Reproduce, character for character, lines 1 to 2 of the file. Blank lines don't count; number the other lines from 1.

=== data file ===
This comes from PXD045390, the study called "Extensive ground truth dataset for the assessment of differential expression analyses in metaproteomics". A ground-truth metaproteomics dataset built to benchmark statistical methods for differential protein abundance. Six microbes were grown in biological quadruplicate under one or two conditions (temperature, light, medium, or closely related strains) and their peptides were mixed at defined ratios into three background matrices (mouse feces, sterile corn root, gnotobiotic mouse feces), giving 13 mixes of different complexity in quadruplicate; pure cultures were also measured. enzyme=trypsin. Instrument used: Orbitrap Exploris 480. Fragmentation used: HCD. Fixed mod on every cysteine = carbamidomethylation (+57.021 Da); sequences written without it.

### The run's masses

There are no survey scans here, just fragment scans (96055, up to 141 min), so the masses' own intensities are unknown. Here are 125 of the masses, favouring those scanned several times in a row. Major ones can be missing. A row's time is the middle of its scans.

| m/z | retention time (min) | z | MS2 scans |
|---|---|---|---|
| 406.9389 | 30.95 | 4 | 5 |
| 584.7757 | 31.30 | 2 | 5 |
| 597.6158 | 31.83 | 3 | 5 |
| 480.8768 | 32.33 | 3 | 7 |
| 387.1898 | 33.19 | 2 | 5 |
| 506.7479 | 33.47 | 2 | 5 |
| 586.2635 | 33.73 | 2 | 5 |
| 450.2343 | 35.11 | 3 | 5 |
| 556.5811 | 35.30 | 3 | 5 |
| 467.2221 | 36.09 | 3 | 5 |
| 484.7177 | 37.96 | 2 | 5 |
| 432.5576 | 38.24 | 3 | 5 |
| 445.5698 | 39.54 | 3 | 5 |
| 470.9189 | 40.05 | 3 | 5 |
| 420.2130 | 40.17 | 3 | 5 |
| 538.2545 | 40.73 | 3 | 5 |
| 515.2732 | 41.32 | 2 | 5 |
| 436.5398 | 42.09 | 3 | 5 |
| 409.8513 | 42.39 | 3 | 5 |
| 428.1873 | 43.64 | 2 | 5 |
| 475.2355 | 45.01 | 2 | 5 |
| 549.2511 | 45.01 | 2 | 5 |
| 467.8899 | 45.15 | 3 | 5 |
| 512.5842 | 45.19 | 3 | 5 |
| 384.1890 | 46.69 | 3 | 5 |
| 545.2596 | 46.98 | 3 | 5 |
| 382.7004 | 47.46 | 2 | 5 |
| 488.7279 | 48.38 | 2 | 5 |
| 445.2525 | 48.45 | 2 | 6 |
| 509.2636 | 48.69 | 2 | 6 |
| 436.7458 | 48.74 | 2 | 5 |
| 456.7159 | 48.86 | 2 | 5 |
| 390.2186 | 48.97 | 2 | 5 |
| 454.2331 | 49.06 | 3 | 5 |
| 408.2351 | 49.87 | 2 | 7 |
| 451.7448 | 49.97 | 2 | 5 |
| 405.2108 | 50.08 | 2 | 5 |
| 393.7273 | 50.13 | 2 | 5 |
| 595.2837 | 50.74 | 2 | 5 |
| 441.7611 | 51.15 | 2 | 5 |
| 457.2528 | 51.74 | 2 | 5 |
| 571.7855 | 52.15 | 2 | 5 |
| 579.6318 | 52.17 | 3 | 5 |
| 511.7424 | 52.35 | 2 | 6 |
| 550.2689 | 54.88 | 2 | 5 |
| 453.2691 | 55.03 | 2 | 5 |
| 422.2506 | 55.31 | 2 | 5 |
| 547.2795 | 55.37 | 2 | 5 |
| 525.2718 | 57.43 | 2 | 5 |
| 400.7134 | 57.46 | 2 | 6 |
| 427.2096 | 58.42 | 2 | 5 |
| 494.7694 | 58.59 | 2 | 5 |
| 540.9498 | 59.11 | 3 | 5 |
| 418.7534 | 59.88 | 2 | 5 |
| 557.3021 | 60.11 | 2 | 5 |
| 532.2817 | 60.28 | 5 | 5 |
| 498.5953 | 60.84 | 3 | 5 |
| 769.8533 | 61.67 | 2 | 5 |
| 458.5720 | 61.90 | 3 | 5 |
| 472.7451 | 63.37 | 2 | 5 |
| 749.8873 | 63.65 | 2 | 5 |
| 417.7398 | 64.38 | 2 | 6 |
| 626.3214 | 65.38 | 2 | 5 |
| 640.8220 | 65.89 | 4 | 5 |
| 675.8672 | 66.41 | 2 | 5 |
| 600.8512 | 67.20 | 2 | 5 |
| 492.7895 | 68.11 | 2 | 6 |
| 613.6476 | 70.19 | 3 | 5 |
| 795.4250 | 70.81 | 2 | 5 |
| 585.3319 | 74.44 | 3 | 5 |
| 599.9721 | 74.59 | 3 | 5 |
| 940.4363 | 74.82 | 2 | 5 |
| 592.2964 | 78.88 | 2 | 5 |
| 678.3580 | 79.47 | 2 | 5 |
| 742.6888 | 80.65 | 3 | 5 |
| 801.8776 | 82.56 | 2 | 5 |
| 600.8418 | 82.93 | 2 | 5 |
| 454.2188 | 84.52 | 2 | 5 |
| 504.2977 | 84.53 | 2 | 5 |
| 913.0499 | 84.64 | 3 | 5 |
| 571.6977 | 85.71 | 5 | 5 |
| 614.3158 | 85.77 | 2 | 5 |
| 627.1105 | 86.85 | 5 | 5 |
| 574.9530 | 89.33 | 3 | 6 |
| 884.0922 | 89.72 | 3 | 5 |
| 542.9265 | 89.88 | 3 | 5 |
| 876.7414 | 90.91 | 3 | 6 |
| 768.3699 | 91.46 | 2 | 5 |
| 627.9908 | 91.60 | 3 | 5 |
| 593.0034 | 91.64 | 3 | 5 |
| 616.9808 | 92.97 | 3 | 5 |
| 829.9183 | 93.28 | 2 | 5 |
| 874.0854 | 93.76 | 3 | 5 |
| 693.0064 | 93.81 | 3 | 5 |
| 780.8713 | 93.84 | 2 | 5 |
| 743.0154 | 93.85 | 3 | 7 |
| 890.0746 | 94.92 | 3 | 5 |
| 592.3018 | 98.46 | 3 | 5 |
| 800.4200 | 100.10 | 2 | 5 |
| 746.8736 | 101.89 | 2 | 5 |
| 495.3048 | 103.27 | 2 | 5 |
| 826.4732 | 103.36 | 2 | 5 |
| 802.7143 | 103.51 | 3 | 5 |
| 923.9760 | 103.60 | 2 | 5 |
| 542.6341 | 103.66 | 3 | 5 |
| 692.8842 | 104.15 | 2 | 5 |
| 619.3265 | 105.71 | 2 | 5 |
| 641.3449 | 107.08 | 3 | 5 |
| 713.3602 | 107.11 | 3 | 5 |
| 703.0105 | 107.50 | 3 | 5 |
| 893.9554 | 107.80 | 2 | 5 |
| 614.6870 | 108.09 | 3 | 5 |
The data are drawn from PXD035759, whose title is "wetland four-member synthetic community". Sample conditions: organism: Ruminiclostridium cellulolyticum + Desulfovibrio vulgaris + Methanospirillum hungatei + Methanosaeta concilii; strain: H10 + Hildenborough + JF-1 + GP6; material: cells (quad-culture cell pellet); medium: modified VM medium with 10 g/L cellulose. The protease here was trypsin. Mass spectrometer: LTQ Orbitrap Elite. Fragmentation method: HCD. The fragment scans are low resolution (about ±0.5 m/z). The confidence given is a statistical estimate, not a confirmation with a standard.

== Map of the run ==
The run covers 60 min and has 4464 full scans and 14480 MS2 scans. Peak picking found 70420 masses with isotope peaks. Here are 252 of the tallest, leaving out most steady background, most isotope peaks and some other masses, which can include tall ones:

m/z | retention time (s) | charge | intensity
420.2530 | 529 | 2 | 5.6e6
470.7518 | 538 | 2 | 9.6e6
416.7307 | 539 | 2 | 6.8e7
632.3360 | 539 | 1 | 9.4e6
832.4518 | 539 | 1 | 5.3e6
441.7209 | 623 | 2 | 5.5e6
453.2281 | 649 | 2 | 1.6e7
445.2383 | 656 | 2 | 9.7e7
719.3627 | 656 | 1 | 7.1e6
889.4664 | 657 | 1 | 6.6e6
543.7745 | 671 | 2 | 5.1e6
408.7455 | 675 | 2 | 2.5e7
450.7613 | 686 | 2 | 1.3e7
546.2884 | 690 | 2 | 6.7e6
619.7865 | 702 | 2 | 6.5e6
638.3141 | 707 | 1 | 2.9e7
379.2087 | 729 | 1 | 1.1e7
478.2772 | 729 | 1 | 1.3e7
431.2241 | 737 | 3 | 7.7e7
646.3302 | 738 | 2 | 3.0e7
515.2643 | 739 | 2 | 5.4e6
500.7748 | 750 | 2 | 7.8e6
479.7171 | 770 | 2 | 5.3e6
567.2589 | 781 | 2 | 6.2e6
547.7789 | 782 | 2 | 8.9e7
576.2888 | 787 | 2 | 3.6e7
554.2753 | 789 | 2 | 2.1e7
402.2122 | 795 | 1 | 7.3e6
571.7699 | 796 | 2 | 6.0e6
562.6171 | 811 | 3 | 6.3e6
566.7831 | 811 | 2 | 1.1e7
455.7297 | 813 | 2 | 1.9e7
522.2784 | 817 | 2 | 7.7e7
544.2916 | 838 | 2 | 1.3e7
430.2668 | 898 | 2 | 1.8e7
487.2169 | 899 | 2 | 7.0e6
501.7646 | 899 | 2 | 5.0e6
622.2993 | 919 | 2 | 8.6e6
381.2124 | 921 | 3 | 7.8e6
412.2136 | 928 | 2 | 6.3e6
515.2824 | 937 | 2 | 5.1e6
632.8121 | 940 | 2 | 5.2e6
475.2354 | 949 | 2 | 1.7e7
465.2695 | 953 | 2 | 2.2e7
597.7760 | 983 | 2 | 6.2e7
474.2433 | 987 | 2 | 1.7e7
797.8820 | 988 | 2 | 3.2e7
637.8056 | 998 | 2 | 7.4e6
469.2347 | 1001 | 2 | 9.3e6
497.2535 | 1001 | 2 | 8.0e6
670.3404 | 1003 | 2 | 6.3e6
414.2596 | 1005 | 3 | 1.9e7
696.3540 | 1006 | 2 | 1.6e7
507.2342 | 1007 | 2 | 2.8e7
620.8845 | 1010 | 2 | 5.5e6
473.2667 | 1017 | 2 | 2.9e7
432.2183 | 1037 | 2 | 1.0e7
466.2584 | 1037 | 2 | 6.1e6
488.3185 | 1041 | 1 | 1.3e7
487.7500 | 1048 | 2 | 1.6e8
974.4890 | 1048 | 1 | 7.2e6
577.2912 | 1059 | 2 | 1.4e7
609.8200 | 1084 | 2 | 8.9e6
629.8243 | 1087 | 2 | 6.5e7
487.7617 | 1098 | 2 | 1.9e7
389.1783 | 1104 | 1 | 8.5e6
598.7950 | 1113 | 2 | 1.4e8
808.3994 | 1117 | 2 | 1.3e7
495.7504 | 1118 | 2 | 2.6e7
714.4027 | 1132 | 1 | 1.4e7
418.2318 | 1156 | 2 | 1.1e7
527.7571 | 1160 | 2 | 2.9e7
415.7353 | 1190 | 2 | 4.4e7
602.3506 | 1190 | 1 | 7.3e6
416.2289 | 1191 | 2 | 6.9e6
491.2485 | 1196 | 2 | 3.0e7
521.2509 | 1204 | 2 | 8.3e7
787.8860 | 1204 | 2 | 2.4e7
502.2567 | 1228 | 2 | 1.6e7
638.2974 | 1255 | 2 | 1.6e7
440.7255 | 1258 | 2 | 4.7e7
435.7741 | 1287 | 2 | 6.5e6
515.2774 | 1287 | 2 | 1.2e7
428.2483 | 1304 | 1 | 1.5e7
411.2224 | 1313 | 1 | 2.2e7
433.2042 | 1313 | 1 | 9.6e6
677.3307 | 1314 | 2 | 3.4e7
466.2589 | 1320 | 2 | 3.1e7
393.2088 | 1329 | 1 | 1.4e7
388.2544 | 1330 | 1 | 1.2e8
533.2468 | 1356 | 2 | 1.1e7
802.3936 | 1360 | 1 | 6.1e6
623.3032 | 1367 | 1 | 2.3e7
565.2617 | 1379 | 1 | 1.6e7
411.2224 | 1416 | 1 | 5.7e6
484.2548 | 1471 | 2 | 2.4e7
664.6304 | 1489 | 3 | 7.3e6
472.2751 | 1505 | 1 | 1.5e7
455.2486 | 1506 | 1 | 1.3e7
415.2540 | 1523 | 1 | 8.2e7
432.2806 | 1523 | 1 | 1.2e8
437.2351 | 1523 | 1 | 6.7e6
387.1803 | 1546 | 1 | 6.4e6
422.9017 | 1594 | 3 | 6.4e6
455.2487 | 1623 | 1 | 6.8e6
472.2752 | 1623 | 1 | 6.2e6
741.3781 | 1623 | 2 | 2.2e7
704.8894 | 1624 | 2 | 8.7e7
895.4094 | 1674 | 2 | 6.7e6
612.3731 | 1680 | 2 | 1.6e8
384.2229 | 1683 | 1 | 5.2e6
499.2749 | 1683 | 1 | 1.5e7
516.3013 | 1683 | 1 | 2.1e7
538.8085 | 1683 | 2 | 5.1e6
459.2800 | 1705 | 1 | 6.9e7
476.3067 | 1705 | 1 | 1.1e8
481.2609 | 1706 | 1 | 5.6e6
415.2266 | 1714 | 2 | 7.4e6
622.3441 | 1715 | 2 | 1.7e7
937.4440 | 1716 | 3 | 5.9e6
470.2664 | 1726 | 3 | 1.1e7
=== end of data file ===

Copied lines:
This comes from PXD045390, the study called "Extensive ground truth dataset for the assessment of differential expression analyses in metaproteomics". A ground-truth metaproteomics dataset built to benchmark statistical methods for differential protein abundance. Six microbes were grown in biological quadruplicate under one or two conditions (temperature, light, medium, or closely related strains) and their peptides were mixed at defined ratios into three background matrices (mouse feces, sterile corn root, gnotobiotic mouse feces), giving 13 mixes of different complexity in quadruplicate; pure cultures were also measured. enzyme=trypsin. Instrument used: Orbitrap Exploris 480. Fragmentation used: HCD. Fixed mod on every cysteine = carbamidomethylation (+57.021 Da); sequences written without it.

### The run's masses